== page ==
Cyclomatic complexity is one of the multiple measurements of code complexity. For example, in Visual Studio, the maintainability index depends on:
- Cyclomatic complexity,
- Depth of inheritance,
- Class coupling,
- Lines of IL code (IL code being the source code compiled to Intermediary Language which is then JIT-compiled).
Every of those measurements, as well as other complexity measurements, work somehow, but are never the absolute indication that the source code has complexity issues. Some measurements, as LOC, are known to be totally meaningless and misleading; others, like cyclomatic complexity, are slightly better, but still have issues.
This is due to the fact that:
It is too complicated for a computer program to know how really complex the source code would be perceived by a developer.
For example, I often noticed a huge drop of maintainability index when refactoring the code from procedural-style to functional-style through LINQ, transforming a block of highly unreadable source code into a single chaining expression which was extremely explicit.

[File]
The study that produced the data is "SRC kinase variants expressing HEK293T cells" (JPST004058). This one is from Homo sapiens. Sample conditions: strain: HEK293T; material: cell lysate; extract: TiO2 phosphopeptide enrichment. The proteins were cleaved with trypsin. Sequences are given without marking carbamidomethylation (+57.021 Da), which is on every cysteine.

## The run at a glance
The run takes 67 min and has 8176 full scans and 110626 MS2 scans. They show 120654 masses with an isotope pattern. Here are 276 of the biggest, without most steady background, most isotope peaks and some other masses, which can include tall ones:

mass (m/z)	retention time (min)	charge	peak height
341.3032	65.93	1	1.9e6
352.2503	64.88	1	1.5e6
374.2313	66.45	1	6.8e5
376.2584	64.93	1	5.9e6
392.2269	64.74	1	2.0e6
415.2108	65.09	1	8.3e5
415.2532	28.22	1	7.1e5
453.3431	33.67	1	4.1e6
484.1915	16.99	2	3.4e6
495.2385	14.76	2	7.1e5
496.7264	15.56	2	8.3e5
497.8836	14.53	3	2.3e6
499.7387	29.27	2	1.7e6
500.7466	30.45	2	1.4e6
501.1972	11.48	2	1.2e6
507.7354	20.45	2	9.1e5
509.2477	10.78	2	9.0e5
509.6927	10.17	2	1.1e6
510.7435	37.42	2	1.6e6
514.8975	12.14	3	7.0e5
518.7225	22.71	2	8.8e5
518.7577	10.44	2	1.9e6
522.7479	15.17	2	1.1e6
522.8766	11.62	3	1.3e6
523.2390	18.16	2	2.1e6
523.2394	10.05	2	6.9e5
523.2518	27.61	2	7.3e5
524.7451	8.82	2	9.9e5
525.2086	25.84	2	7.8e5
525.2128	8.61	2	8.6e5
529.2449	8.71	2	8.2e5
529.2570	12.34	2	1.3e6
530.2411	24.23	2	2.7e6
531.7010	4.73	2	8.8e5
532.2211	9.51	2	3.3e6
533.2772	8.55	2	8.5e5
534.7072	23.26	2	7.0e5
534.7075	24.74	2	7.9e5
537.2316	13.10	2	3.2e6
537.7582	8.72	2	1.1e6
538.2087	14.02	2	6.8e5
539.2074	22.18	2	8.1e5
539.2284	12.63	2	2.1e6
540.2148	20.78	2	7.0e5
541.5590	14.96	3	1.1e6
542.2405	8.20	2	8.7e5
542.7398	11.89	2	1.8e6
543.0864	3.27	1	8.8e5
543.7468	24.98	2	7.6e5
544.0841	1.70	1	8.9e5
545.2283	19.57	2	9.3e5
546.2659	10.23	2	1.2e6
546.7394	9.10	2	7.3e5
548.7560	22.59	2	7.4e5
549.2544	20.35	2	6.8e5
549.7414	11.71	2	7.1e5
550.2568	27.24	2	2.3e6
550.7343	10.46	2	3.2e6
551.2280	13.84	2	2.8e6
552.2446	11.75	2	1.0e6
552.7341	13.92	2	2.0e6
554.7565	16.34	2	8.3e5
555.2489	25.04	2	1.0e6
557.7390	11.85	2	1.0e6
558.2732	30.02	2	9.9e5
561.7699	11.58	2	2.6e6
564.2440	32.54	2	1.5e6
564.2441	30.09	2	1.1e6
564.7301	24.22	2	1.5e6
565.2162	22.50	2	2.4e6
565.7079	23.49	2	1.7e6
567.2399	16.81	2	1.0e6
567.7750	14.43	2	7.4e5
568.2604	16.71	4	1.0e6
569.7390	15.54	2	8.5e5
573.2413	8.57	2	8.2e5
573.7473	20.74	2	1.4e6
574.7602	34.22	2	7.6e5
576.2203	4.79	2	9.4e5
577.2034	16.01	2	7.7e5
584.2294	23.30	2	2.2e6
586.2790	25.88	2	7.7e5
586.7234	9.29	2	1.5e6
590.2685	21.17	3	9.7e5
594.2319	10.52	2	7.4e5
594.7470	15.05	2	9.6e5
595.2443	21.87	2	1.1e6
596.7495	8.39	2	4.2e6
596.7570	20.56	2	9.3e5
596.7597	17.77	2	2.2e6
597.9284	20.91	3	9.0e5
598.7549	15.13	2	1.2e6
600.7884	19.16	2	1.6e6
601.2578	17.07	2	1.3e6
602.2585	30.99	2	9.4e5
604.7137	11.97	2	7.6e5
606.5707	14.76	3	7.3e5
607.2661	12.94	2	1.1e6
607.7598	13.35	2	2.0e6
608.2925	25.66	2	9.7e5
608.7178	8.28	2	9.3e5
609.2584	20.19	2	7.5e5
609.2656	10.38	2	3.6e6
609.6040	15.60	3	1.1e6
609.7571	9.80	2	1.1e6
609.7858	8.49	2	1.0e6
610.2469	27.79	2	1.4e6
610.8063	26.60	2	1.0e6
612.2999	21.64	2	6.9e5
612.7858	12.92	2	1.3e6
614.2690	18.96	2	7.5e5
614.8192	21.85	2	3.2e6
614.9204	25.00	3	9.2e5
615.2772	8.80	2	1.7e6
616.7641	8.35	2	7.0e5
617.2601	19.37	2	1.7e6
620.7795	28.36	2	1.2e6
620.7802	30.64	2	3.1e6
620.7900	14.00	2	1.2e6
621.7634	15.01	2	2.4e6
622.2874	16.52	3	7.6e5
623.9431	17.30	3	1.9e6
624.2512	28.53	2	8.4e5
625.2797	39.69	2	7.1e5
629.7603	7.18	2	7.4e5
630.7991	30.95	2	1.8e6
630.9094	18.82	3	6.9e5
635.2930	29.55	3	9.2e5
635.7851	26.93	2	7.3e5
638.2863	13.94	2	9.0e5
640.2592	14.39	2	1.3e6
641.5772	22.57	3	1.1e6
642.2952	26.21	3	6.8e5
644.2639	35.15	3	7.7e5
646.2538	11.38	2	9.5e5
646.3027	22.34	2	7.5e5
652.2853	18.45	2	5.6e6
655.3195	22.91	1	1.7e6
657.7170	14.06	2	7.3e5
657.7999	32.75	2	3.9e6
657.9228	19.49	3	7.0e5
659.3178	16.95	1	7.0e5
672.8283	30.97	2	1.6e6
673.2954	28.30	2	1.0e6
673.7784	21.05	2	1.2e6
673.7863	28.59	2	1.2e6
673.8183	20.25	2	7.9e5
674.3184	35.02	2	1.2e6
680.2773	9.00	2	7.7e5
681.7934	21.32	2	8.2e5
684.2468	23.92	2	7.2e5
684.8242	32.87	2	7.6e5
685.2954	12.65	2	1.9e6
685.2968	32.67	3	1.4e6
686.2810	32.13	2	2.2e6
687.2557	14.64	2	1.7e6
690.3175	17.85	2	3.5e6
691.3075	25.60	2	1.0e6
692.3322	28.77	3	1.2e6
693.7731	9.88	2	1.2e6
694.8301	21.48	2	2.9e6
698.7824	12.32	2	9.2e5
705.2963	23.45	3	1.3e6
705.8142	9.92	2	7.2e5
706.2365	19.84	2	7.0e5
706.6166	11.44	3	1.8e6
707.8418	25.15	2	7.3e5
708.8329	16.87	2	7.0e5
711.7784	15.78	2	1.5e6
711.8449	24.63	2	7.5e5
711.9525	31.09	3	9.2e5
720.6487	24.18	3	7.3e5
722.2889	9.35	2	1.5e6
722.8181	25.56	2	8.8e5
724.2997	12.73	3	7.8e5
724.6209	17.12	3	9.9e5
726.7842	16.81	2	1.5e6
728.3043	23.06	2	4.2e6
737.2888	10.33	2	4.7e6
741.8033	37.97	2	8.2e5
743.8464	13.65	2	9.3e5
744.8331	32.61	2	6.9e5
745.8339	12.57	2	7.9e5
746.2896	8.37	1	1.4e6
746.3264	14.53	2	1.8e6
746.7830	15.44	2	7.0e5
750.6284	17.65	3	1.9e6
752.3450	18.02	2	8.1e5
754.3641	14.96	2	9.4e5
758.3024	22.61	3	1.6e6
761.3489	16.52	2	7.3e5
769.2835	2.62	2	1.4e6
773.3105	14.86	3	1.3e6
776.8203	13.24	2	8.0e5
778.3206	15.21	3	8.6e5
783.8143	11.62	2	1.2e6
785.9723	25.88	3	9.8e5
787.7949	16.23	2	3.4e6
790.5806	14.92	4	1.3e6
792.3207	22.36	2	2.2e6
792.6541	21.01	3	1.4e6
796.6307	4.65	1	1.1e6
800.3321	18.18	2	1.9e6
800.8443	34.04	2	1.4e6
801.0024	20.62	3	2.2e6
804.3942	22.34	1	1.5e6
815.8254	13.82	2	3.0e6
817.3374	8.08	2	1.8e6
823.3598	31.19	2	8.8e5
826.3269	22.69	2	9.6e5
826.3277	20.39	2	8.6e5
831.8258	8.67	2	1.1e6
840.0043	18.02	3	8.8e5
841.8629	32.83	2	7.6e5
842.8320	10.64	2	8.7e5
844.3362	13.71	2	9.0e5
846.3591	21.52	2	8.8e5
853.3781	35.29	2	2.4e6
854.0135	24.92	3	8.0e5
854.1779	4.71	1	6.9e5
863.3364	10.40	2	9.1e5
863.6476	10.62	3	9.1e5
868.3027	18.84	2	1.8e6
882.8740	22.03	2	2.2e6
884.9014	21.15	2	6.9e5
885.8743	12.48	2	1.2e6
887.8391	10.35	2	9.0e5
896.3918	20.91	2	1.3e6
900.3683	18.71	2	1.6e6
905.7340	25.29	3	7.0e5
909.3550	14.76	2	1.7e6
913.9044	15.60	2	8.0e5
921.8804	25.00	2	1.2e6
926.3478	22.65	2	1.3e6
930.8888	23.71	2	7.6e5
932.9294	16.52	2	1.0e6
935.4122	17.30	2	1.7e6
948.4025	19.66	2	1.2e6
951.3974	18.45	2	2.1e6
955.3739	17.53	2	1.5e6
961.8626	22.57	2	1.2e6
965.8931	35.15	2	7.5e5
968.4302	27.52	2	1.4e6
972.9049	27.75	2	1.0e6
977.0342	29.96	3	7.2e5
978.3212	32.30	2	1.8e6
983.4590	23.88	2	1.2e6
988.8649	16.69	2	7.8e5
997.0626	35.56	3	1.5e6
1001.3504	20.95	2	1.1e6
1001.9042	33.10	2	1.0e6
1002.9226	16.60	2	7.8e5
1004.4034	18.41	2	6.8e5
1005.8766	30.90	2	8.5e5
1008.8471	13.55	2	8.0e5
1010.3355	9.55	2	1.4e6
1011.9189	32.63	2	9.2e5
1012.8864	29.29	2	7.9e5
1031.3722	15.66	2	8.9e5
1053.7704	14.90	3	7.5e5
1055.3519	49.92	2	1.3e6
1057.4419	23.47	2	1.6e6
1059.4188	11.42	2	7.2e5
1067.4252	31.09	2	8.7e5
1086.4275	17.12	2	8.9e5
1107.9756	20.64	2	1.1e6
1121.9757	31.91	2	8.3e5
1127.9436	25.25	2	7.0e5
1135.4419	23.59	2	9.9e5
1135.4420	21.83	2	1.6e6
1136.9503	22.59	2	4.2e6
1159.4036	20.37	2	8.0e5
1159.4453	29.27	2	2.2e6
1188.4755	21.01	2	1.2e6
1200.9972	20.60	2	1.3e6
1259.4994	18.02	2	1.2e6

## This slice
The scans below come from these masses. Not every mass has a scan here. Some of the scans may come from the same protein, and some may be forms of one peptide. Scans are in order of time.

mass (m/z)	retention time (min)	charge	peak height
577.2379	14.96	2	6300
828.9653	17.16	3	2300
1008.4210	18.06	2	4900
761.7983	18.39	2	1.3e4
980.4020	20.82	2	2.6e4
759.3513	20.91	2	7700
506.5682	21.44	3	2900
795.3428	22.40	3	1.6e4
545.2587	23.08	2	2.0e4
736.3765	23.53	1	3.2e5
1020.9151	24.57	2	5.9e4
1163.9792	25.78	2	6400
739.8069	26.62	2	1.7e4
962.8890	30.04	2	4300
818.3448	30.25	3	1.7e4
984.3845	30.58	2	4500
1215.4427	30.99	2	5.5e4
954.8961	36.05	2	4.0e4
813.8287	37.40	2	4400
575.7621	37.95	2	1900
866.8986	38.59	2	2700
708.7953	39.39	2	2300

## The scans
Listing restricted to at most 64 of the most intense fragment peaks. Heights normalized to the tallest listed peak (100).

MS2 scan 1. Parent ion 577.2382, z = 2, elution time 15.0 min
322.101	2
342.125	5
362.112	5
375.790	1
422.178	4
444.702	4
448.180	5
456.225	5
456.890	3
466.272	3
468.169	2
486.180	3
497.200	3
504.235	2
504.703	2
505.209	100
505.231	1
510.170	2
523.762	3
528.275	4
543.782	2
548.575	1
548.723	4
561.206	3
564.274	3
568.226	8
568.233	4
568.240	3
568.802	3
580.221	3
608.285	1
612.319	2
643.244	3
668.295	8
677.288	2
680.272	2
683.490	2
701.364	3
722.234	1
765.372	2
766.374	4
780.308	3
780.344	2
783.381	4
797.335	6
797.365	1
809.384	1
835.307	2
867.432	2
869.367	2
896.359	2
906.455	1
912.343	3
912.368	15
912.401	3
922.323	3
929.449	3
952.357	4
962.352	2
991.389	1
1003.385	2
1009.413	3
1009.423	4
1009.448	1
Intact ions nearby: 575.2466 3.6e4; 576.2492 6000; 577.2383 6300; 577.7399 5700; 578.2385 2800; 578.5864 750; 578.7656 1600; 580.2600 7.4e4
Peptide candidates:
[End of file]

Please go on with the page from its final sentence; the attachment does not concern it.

Another example would be the reflection of programming patterns on the metrics. Often, by introducing programming patterns into your code, you will make it less complex for a developer (assuming this developer is familiar with those patterns), but the maintainability index will drop.
Source code can have different forms.
This limitation doesn't exist only for web apps. In desktop applications, for example, what about the complexity of the UI layout (XAML code in Windows applications)? What about the generated code? Or database access?